‘Robo-signing’ Scandal To Spawn New Rules For Mortgage Servicing

Register now

WASHINGTON – Credit unions are worried that Congress is readying new rules governing the mortgage servicing segment, just as new standards for the originations and secondary market sales segments are beginning to take shape.

The new rule making comes as authorities are pressing new cases against the largest mortgage lenders for allegedly falsifying signatures in hundreds of mortgage foreclosures, a practice that has become known as robo-signing. The scandal is expected to broaden as the true ownership of millions of homes is becoming murky because of their lack of, or incorrect recordation in, the industry’s electronic mortgage registry, known as MERS.

NAFCU urged leaders of the Senate Banking Committee to spare credit unions from additional regulation as they study the impact lax servicing practices had over the current robo-signing scandal surrounding the biggest banks, including JP Morgan Chase, Wells Fargo, HSBC and Bank of America.

NAFCU Chief Lobbyist Dan Berger urged the top Democrat and Republican on the banking panel to spare some of the regulations that may result from the scandal. “While NAFCU member credit unions understand that national mortgage servicing standards are one policy option being explored in the wake of revelations that the nation’s largest banks may have a host of irregularities in their foreclosure practices, NAFCU urges caution in extending costly and burdensome new requirements to not-for-profit credit unions,” Berger told the senators.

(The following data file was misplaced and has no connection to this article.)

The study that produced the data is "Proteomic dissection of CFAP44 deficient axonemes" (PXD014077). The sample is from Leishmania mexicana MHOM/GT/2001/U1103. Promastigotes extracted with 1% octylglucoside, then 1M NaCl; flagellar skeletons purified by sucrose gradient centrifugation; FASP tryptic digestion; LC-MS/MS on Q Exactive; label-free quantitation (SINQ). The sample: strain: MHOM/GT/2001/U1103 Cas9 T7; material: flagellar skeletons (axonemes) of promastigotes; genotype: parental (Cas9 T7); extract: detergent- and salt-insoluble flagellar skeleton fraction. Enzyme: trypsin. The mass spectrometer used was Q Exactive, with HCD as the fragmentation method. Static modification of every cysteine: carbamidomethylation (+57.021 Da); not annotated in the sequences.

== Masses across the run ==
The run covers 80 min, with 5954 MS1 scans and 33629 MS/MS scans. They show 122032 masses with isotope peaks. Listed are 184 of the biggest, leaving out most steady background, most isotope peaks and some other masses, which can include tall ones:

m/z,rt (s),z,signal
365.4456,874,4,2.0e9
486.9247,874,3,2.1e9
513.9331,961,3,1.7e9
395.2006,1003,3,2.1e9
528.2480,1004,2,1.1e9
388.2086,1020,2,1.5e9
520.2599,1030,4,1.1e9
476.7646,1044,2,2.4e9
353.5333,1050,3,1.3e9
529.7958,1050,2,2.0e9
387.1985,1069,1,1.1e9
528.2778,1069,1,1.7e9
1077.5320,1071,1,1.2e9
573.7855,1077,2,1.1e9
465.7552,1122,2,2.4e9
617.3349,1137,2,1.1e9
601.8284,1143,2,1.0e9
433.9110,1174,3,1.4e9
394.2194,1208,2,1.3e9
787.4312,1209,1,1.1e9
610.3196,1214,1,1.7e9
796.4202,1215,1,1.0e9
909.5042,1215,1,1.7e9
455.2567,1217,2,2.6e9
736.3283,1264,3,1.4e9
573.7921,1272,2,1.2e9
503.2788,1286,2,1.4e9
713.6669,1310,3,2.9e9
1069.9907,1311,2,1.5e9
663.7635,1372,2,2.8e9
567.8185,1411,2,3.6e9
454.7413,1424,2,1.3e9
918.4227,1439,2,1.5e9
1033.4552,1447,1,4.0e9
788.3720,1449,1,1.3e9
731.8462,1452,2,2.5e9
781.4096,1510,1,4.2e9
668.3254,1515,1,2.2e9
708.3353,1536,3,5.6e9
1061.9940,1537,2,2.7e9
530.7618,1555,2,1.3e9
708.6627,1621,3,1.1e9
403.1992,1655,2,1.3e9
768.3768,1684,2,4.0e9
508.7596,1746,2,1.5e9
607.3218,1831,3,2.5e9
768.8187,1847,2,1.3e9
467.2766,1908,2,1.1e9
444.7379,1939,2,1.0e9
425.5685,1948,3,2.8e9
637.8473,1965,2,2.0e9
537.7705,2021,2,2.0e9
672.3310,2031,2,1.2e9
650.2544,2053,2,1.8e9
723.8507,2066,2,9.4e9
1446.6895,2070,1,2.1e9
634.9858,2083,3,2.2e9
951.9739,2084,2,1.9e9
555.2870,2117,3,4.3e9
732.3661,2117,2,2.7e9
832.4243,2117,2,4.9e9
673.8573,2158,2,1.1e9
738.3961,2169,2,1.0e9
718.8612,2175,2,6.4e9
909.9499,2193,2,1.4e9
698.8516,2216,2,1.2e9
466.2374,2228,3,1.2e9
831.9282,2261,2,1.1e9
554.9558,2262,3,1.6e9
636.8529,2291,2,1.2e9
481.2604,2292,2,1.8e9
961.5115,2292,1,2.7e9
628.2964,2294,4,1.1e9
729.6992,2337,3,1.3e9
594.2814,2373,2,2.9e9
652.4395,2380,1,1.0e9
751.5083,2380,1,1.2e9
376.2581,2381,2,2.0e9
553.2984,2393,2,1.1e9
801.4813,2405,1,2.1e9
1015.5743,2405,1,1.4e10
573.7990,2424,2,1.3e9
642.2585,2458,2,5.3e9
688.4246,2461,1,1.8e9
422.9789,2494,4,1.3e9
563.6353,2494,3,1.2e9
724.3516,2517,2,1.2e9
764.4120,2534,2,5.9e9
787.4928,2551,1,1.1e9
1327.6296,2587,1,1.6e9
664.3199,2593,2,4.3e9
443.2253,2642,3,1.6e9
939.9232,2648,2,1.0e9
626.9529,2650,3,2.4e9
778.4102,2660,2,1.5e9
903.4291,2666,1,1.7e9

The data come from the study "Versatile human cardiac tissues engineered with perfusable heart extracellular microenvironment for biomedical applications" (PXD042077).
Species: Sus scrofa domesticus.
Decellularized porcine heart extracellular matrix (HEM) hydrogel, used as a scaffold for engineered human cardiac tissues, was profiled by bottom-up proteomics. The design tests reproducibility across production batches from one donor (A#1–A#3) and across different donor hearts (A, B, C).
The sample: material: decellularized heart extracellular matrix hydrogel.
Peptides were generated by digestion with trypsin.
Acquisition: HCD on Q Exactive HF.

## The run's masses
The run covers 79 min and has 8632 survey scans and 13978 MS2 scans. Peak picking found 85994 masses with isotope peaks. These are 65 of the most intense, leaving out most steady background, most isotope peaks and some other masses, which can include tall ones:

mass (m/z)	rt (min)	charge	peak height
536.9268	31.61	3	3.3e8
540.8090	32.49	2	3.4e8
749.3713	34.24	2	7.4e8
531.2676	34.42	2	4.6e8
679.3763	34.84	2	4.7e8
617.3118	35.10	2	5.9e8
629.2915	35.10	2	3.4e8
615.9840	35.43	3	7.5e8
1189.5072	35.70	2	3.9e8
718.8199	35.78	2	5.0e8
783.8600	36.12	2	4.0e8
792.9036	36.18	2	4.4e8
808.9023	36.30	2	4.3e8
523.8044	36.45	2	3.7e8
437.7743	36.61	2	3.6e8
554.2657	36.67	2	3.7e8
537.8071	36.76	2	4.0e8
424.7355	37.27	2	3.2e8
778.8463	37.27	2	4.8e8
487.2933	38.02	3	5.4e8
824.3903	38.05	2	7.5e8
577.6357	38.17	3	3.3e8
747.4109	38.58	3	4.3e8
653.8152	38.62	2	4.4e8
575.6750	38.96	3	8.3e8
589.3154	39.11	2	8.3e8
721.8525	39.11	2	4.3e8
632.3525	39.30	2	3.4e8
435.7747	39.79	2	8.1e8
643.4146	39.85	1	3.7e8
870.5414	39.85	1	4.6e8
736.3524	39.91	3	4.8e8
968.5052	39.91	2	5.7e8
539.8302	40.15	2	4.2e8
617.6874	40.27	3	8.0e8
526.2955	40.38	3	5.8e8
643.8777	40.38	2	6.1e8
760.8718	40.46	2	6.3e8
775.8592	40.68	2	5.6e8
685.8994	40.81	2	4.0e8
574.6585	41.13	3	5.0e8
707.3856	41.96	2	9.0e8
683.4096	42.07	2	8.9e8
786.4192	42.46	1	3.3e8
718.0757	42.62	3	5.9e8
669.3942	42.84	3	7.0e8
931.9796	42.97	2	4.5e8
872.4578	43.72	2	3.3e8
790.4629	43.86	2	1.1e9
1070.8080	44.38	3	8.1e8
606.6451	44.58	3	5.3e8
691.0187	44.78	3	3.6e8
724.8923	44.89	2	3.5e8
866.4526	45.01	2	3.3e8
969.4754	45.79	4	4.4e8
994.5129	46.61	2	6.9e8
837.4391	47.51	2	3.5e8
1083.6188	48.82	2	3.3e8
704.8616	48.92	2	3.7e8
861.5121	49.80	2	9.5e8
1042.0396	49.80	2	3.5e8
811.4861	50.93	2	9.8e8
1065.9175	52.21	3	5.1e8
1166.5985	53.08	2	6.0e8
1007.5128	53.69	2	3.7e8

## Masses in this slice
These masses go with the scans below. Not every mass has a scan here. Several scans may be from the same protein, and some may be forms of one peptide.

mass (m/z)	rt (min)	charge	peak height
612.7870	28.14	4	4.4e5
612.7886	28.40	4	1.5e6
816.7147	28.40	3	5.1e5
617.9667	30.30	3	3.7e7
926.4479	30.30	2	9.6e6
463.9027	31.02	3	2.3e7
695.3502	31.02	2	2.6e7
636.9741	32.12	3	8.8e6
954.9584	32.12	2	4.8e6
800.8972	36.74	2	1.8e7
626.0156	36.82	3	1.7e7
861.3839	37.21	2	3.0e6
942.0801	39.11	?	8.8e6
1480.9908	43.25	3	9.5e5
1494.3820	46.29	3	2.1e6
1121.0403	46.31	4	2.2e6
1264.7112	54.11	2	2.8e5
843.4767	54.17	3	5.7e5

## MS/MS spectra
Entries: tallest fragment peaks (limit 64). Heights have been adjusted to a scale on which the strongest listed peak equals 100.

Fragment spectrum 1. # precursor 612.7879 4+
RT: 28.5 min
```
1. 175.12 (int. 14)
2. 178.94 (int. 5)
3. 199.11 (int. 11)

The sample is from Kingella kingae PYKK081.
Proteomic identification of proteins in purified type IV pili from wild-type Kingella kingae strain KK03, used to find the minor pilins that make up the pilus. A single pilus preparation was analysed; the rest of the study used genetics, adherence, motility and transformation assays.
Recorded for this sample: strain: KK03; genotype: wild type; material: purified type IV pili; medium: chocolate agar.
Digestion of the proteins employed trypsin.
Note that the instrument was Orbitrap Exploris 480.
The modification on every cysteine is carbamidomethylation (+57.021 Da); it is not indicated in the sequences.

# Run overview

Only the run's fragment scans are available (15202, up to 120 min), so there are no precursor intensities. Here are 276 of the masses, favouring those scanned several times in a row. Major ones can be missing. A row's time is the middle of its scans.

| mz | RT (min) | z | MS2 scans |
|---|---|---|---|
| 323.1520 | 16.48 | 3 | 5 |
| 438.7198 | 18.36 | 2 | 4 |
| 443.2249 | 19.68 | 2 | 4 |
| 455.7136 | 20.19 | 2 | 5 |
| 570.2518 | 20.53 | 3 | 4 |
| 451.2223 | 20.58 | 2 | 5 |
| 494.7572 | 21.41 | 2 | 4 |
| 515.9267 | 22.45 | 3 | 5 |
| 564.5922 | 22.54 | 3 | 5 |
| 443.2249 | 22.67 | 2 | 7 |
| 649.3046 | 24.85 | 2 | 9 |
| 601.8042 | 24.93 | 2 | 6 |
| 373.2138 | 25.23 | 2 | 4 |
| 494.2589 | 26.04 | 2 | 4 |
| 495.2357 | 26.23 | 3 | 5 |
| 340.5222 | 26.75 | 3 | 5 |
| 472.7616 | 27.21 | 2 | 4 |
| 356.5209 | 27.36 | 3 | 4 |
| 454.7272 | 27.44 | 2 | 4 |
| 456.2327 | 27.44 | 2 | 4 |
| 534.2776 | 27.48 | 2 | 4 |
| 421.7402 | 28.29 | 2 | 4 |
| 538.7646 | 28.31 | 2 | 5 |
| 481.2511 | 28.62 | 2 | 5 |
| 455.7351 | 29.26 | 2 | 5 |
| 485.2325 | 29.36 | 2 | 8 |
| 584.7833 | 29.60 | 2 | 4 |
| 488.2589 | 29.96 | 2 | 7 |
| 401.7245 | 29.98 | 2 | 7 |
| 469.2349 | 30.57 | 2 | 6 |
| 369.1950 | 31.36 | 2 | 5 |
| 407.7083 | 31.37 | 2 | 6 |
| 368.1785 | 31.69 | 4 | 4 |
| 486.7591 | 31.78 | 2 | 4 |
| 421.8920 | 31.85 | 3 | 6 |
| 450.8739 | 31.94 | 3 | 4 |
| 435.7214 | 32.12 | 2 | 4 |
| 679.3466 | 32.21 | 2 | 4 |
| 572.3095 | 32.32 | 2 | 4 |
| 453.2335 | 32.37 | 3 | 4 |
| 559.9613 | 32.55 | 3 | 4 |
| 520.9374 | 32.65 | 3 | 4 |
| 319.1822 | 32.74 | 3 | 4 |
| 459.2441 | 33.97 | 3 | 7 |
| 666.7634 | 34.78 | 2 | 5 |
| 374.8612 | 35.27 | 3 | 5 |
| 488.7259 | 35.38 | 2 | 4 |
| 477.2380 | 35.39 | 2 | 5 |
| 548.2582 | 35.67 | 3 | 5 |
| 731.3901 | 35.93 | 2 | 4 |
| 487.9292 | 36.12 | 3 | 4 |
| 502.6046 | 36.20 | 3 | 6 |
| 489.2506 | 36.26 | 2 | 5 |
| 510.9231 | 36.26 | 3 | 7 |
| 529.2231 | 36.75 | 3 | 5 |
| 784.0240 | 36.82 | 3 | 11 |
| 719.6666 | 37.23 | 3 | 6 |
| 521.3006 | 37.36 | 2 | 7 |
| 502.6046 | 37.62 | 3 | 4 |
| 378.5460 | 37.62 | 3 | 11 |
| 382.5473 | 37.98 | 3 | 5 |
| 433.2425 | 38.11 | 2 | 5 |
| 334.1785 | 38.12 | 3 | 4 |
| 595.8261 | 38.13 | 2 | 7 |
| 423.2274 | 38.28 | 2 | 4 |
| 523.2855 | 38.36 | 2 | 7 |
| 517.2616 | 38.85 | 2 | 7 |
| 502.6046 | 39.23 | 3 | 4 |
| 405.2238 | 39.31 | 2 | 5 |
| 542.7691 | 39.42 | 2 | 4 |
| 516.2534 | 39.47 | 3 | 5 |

The NAFCU lobbyist said credit unions have not participated in the practices that have led to discussions about the worthiness of national mortgage servicing standards and should not be punished for the shortcomings of institutions that have. “Extending new compliance requirements on credit unions because of the poor practices of large, for-profit banks would be very burdensome for credit unions,” he added. “While it is important that the bad actors who failed thousands of their borrowers are held accountable, we would oppose extending any new compliance burden stemming from national mortgage servicing standards onto good actors such as credit unions.”

 

For reprint and licensing requests for this article, click here.
Lending
MORE FROM AMERICAN BANKER